“I think that part of what Eve does is that she likes to stick to the play, she wants it performed just how it’s written,” said Aste. “She’s not going to set in the future, she’s not going to make Richard George Bush. People can make the associations they want – it’s more powerful that way. If you perform it as it was written, the audience is open to looking at the universal themes that can definitely be applied to a lot of different things in our society and culture.”

According to Aste, it is just that – the timeless, universal nature of Shakespeare’s work – which has made it unvaryingly popular for centuries.

“That’s what’s so brilliant about Shakespeare, he touches on every emotion humans have,” Aste said. “Jealousy, smitten-ness, politics – every critical issue, every emotional cell that we have. He has this way of tapping into these things in this amazingly poetic way.”

Harley agrees.

“This is not a concept production, it’s very straightforward, very accessible. I recommend this play very highly.”

The Cream of the Crop

National audiences have come to expect nothing short of the very best from an acting company which has, since its inception in 1976, preened some of the greatest classical actors of the times.

Harley, along with the late John Hauseman, established the company out of the first graduating class of Juilliard’s Drama Division.

“It was a truly extraordinary class, they were very talented and very well trained, but they didn’t have an enormous amount of performance experience,” said Harley. “We decided to keep them together and to tour them because in New York couldn’t have done anything, at least not for any amount of time. Besides, the best way to develop as an actor is to tour. There is no better way to gain experience.”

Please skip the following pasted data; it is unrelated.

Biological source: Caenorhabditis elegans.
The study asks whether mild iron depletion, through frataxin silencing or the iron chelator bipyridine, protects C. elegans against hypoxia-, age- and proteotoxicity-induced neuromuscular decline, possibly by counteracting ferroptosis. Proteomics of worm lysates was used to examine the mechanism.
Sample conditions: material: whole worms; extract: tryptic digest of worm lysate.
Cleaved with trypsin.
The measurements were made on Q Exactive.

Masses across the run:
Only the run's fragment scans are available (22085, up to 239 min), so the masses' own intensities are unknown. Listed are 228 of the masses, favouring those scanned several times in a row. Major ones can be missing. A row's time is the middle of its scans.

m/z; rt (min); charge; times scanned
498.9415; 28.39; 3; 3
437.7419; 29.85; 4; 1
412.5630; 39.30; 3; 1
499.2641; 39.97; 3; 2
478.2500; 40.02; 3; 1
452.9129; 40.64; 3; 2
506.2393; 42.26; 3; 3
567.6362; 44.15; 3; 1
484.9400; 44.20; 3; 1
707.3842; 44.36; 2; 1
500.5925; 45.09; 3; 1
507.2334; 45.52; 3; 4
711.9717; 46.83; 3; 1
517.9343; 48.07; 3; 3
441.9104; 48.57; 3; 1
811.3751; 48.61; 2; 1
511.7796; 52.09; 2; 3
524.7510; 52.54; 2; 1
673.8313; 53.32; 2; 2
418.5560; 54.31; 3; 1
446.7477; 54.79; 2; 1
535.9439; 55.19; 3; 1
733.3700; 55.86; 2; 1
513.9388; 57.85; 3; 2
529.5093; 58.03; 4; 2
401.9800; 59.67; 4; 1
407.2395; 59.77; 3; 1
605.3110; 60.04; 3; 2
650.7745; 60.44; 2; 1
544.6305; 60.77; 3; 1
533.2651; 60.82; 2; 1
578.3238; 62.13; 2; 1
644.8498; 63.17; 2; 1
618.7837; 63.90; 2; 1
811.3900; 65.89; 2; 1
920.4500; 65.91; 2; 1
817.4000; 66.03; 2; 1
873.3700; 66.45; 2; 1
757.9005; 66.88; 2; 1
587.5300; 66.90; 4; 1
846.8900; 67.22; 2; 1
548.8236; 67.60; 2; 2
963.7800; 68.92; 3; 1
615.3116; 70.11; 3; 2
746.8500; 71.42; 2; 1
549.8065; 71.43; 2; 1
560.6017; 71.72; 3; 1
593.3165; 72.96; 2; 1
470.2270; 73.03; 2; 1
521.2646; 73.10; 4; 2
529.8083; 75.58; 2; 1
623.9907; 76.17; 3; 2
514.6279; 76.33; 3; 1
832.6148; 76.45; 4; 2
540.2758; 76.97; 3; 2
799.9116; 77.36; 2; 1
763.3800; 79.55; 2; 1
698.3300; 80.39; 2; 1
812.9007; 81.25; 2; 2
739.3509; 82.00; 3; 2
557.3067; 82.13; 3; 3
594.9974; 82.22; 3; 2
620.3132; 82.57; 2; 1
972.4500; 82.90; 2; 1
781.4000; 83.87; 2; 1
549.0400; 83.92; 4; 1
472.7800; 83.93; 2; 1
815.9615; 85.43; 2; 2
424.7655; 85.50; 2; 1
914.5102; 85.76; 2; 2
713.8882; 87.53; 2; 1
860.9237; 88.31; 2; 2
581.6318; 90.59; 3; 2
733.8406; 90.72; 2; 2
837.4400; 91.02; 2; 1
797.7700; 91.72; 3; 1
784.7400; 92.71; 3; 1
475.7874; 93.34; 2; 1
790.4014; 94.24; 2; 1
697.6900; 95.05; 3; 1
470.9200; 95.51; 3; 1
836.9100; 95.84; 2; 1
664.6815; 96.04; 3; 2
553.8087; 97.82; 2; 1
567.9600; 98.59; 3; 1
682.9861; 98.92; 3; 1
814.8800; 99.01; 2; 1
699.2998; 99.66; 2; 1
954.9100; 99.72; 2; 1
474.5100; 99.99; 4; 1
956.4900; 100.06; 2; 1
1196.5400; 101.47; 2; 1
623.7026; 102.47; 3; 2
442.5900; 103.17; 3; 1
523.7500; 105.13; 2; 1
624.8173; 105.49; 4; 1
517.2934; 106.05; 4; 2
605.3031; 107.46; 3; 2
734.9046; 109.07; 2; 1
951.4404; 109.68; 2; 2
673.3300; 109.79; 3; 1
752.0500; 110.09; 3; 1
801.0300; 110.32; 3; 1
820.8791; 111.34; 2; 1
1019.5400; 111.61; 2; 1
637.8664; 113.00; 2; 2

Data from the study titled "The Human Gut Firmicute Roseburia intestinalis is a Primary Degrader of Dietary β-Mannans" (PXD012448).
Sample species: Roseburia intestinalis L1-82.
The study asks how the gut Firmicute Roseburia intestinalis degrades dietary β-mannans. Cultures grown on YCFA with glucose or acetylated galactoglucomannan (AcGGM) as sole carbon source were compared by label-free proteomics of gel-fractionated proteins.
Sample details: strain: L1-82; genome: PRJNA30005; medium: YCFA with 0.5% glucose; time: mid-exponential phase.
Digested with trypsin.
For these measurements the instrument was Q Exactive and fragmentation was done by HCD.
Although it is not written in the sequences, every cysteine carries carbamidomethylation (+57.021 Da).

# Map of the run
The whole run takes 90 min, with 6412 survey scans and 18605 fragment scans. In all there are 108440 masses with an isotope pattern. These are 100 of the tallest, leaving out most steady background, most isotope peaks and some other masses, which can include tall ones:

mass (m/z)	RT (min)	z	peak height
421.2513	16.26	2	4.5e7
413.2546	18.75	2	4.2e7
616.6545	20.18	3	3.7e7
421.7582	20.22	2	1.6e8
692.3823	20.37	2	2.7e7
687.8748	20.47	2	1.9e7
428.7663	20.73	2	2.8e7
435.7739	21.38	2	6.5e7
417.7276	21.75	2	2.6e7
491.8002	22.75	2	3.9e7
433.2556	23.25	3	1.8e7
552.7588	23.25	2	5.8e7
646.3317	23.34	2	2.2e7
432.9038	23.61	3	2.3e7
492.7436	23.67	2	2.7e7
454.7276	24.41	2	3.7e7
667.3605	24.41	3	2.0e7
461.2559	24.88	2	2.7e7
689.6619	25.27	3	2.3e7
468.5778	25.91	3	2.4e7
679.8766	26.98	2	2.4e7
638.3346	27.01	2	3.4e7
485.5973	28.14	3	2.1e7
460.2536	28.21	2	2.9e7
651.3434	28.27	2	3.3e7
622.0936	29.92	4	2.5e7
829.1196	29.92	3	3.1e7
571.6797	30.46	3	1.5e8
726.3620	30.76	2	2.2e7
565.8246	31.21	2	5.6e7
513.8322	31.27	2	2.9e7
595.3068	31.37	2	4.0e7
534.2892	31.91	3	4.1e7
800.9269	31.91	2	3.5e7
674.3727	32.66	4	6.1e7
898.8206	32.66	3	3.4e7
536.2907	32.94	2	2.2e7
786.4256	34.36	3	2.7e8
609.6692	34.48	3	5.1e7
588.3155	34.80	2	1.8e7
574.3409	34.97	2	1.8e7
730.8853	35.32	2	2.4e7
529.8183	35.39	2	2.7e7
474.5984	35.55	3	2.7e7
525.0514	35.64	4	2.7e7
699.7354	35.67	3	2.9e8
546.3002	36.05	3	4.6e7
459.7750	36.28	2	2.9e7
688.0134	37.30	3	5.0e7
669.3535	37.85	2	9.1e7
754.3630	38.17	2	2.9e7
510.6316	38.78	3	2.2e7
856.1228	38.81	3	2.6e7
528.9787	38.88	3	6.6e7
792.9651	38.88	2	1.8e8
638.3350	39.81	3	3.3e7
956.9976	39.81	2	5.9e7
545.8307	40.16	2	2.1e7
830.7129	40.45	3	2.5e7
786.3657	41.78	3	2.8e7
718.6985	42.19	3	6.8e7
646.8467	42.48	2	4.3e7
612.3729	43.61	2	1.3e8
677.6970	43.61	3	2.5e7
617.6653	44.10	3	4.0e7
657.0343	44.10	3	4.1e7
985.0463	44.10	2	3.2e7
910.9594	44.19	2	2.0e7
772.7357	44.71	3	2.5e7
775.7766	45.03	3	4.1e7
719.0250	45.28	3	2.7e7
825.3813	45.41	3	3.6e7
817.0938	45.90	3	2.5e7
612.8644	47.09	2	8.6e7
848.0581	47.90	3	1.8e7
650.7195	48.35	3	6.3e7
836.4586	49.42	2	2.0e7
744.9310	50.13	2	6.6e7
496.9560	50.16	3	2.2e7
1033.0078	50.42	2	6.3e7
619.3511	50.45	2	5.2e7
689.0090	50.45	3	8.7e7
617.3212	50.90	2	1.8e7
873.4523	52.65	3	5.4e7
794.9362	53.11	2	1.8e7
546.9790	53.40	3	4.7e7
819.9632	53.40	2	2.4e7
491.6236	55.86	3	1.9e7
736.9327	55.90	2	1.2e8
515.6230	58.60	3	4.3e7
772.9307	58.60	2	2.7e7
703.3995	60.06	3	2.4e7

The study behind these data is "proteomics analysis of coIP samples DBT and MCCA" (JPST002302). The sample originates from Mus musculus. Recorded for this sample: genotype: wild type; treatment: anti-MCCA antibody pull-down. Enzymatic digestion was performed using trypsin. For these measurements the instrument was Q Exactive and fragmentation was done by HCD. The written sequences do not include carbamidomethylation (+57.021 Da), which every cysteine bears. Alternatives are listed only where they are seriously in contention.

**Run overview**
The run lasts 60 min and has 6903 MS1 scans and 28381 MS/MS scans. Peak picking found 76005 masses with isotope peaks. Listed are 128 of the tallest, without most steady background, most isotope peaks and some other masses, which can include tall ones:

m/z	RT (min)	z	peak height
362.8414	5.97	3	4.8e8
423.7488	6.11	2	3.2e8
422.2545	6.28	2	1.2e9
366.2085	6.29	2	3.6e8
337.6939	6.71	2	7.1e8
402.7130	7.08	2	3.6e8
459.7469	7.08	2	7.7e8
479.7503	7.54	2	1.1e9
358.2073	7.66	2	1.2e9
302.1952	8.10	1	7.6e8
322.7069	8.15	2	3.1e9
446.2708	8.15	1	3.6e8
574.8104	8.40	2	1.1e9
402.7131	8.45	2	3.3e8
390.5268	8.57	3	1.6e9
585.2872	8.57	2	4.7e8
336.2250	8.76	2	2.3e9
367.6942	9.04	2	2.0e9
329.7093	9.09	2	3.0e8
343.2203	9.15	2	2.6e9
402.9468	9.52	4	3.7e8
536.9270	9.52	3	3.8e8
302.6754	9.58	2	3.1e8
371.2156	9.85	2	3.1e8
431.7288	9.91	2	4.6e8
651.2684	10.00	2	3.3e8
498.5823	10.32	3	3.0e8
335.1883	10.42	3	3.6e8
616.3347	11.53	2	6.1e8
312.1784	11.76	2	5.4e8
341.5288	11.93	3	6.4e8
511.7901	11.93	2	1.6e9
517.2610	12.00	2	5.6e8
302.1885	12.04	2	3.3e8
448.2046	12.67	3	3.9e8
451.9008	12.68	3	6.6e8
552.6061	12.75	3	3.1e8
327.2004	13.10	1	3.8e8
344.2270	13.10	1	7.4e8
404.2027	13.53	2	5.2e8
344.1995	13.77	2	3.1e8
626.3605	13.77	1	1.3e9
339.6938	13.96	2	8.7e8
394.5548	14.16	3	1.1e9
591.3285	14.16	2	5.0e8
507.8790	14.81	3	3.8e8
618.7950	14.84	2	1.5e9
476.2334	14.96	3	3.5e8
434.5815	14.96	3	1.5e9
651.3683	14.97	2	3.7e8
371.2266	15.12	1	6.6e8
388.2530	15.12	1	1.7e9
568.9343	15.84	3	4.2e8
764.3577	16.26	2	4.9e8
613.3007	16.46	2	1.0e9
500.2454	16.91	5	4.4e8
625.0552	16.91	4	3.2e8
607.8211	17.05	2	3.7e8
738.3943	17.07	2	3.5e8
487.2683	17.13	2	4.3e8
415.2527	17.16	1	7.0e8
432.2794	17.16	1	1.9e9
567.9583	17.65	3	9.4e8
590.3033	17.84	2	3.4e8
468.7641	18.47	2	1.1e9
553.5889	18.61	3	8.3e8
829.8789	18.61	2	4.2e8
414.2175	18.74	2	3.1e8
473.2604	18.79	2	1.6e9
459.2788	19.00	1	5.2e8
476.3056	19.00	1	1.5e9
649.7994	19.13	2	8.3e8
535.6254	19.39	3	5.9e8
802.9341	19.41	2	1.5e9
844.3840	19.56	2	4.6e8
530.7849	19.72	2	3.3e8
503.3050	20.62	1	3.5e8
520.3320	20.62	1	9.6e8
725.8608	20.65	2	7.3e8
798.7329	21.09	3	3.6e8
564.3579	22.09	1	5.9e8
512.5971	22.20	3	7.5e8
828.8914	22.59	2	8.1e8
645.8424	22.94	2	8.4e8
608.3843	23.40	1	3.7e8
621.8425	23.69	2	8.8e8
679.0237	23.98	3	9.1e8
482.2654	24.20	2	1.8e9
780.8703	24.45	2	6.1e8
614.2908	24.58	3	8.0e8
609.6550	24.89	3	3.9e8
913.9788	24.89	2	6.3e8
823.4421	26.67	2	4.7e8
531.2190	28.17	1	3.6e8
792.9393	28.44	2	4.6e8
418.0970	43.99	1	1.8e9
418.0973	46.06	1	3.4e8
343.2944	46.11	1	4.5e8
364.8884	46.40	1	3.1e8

And the results were astounding.

“Most of the actors that come out of The Acting Company have an exceptional work record,” said Harley. “If you’ve been in The Acting Company, you have invaluable experience. You don’t have to be concerned with your ability to do what you have to do as an actor. You know you can cope with any situation that arises.”

Another great achievement is the company’s ability to perform all over the country, bringing a level of talent to communities that don’t often see wonderful drama.

“One of the things do is to take theater to communities that don’t necessarily get it all the time,” said Aste. “We’ve performed for some small town audiences that have never seen a play – forget Shakespeare. They come up to you, amazed that they understood it. Like they thought it was going to be in Greek or something. That’s how universal Shakespeare’s work really is.”

And sponsored by the National Endowment for the Arts’ Shakespeare in American Communities, a national theater touring initiative, the Vilar Center performance promises to bring the very best to our own Beaver Creek.

The company also focuses on training children to appreciate fine acting.

“We’ve always done a lot of matinees for young audiences, we’ve always taught when on the road,” said Harley. “What we do now is send out “alumni teaching artists.’ These actors work for a week in the classrooms preparing the students in different ways for the shows. It really expands their imaginations in preparation for the show.”

So get your imagination in gear as well. The show begins at 7:30pm, with a complimentary pre-show discussion kicking off at 6:30pm. Tickets are $18 for children and $30 for adults. Call the Vilar Center for more details.